Stetson Kennedy, noted Civil Rights activist perhaps best known for infiltrating and exposing the Ku Klux Klan in Georgia in the 1940s, passed away Saturday, August 27, at the age of 94. Kennedy was a donor to Georgia State University Library’s Southern Labor Archives.
Kennedy’s career as an author began in the 1930s when he worked as both a writer and an editor on the Federal Writers Project guide to Florida. The affiliation made there led to an invitation to write the Florida volume in the American Folkways series, edited by Erskine Caldwell. This volume, Palmetto Country (1942), established Kennedy’s reputation as an authority on the traditions and culture of his home state.
His next book, Southern Exposure (1946), was an expose of the social and political inequities of the South in the mid-20th century. Later, he continued his crusade with I Rode With the Ku Klux Klan (1954) and Jim Crow Guide to the U.S.A. (1959).
As an independent candidate for the U.S. Senate from Florida in 1950, Kennedy ran on a “Total Equality” ticket, and finished last. From 1952 through 1960, Kennedy lived and traveled in Europe, Asia, and Africa. His interest in communism led him behind the Iron Curtain, where he lived and worked for three years, primarily in Hungary. He emerged, disenchanted, as a refugee in 1956.
Upon his return to the United States, Kennedy remained active in the civil rights and peace movements as a writer and lecturer. At various times he has contributed articles to the New York Times, the New York Post, Saturday Review, Nation, New Republic, and other periodicals in the U.S. and abroad. The author of the column “Inside Out” syndicated by the Federated Press from 1937 to 1950, Kennedy also wrote a column “Up Front Down South,” for the Pittsburgh Courier in the 1960s.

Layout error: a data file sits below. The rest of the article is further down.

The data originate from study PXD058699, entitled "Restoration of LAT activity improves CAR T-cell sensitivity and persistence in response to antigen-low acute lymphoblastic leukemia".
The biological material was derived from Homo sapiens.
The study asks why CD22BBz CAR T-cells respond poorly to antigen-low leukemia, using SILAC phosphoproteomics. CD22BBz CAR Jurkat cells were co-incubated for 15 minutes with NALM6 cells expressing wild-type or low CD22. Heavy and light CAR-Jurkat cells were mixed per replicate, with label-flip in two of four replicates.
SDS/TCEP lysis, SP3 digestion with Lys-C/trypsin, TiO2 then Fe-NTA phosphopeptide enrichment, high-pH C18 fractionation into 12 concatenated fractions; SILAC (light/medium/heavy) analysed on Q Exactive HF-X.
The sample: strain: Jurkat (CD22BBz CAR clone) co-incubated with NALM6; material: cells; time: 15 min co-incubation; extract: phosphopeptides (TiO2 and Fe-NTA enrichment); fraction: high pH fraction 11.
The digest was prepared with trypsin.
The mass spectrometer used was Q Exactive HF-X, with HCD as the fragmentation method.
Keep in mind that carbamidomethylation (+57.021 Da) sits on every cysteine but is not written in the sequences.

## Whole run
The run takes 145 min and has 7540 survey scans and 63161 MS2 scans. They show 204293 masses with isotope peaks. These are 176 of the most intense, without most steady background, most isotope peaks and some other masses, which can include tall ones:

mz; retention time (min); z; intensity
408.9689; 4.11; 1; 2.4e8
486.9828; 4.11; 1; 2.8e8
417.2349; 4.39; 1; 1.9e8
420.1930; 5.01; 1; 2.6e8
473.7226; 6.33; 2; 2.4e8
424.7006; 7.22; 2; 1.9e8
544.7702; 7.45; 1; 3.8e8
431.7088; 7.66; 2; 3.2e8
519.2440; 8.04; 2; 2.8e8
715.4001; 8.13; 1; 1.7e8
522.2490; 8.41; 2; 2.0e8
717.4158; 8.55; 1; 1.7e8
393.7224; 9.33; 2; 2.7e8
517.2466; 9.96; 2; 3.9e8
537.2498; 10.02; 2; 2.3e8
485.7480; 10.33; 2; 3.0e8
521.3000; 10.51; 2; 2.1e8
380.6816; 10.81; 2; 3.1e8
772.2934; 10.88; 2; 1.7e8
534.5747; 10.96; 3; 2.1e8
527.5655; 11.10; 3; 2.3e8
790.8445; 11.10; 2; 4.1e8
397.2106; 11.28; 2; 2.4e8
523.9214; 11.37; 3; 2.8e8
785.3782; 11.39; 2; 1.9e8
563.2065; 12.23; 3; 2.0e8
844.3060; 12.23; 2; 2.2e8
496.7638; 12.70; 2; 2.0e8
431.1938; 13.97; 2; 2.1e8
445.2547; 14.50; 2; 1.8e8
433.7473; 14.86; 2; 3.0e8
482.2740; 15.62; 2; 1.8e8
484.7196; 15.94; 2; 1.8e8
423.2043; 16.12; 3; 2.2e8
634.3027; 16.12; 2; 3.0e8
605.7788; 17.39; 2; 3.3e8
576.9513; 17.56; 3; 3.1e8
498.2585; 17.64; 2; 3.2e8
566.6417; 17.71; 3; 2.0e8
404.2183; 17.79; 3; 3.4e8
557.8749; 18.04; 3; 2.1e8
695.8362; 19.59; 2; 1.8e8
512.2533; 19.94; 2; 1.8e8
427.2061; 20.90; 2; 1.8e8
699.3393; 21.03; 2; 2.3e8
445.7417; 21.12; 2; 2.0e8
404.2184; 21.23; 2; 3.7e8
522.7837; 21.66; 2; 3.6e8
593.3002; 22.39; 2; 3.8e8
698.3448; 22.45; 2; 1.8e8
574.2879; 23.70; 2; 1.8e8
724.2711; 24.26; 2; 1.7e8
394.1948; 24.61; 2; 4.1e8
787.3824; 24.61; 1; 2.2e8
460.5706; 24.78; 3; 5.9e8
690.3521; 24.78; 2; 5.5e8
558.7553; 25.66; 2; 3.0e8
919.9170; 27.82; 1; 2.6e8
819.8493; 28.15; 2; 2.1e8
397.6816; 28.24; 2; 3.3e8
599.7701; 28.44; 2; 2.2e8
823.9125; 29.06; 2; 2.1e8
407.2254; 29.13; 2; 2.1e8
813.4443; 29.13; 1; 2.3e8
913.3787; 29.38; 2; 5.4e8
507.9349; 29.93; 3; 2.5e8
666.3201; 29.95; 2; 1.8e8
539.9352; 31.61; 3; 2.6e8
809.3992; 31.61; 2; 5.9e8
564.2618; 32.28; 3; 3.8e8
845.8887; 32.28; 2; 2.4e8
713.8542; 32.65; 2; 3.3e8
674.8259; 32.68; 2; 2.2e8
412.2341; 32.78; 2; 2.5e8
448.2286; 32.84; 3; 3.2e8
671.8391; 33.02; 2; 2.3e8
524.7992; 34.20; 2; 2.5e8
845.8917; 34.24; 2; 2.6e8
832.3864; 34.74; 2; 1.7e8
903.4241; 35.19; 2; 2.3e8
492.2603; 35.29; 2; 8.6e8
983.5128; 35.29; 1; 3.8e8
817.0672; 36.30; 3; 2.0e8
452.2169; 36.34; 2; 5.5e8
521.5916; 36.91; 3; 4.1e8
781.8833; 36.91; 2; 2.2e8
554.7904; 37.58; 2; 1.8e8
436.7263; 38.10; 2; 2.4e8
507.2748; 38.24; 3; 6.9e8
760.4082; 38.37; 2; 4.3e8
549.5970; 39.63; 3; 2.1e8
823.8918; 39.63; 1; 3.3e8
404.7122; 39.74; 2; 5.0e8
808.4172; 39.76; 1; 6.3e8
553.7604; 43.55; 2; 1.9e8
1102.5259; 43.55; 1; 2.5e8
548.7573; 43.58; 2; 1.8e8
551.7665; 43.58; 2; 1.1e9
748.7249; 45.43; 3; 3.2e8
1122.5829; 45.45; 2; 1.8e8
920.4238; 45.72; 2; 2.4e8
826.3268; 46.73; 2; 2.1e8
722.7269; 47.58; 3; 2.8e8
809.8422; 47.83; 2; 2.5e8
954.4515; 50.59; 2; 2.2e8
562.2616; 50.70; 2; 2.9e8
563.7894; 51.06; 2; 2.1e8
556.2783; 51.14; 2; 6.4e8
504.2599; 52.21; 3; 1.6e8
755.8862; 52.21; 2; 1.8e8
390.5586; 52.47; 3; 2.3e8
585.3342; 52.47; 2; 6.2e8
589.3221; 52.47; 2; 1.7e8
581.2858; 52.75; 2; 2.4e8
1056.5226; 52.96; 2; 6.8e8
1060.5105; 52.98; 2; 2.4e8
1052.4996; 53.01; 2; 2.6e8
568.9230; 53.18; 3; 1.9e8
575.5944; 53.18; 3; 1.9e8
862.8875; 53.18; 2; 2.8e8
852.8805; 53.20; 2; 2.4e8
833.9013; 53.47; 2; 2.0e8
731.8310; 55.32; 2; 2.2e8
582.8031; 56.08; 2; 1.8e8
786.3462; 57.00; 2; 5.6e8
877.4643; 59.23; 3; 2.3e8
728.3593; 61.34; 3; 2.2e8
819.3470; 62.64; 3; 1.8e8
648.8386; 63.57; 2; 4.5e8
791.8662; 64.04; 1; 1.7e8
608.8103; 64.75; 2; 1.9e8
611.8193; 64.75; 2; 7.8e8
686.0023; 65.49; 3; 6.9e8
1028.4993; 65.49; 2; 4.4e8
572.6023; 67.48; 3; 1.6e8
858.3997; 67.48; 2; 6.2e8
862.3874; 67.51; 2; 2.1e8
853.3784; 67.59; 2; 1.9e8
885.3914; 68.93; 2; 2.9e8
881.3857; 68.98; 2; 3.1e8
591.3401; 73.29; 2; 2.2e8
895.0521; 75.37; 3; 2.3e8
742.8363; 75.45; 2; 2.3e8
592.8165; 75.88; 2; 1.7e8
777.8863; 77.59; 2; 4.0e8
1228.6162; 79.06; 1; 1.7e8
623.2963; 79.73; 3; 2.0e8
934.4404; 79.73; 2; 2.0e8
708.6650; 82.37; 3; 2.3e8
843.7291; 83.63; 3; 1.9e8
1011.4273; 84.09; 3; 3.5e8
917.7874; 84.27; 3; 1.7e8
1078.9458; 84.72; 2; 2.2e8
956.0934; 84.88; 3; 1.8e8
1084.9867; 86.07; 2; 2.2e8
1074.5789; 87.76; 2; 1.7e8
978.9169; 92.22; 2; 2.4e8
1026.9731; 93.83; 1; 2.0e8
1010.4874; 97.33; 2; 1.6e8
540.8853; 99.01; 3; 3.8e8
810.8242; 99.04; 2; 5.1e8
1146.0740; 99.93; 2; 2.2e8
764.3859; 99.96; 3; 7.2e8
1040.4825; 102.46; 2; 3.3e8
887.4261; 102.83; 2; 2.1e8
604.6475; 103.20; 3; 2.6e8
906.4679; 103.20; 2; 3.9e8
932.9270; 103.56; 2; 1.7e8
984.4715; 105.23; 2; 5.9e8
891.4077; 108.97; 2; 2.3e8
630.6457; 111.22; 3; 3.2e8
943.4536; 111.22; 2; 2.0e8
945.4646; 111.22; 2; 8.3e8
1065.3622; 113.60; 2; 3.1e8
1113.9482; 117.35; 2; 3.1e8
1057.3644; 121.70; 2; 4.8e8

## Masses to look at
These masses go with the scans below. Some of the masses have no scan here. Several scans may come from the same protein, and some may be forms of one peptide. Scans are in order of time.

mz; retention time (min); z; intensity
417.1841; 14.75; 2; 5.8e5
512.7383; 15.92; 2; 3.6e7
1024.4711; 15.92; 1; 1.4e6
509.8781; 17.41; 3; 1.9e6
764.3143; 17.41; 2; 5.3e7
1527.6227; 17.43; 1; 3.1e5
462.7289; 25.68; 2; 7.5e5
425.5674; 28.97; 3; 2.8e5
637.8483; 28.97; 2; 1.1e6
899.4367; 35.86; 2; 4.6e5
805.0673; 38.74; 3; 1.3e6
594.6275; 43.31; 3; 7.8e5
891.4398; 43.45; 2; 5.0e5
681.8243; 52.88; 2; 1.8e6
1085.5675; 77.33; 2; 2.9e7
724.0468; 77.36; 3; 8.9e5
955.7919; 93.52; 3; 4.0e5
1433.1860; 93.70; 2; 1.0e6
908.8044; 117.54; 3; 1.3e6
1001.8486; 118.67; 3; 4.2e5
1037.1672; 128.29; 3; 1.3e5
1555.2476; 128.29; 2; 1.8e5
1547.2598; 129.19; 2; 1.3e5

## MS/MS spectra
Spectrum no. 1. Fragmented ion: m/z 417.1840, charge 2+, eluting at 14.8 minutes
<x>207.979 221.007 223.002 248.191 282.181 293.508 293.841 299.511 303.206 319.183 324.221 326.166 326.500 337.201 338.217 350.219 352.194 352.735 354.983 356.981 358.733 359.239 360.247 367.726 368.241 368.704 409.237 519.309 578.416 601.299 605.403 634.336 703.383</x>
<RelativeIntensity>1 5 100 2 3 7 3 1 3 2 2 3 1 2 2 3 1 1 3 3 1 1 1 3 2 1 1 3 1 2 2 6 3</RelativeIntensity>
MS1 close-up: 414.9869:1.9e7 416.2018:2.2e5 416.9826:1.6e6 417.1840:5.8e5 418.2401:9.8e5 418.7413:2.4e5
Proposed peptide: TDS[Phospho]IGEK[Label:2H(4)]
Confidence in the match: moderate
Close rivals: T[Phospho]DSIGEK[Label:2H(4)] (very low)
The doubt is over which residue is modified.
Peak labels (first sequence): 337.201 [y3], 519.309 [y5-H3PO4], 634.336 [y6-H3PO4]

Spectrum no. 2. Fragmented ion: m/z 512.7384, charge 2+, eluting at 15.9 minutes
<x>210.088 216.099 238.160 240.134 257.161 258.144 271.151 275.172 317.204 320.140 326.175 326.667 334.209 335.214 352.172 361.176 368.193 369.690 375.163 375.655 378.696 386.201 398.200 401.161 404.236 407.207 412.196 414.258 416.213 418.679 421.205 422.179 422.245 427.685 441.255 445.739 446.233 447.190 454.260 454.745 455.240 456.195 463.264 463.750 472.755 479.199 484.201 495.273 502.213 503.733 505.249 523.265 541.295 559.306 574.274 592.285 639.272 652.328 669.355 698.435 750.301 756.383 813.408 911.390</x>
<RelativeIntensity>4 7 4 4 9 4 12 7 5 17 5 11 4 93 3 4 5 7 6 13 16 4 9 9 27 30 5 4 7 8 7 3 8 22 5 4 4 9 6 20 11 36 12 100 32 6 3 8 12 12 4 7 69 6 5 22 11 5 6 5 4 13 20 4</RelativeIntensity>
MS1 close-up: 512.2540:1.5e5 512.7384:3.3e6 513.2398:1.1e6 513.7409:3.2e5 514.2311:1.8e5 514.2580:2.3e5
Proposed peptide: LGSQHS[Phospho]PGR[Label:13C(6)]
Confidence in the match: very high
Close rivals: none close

More information about Kennedy’s life and work can be found on the Stetson Kennedy Foundation website.
Stetson Kennedy donated papers to several repositories, including:
- Stetson Kennedy papers, Southern Labor Archives, Georgia State University Library
- Stetson Kennedy collection, Special & Digital Collections, University of South Florida Tampa Library
- Stetson Kennedy Collection of Progressive Party materials, Special Collections Department, University of Iowa Libraries
- Stetson Kennedy papers, The Southern Historical Collection, University of North Carolina at Chapel Hill
- Stetson Kennedy collection, Schomburg Center for Research in Black Culture, The New York Public Library
Stetson Kennedy’s publications (linked titles are owned by Georgia State University Library):
- Mister Homer, 1939
- Southern Exposure, 1946 (2011 reprint)
- The Klan Unmasked, 1954 (2011 reprint)
- Jim Crow Guide to the U.S.A., 1959 (2011 reprint)
- Palmetto Country, 1942 (1989 reprint; Florida Historical Society Press 2009 reprint)
- The Jim Crow Guide: The Way It Was Before the Overcoming, 1956 (at Paris; 1959; reprint 1990)
- South Florida Folklife, 1994 (coauthors Peggy A. Bulger and Tina Bucuvalas)
- After Appomattox: How the South Won the War, 1995
- Grits and Grunts: Folkloric Key West, 2008
Check out this previous blog post for information about Stetson Kennedy’s last visit to the Georgia State University Library and early filming stages of a documentary about his life and work.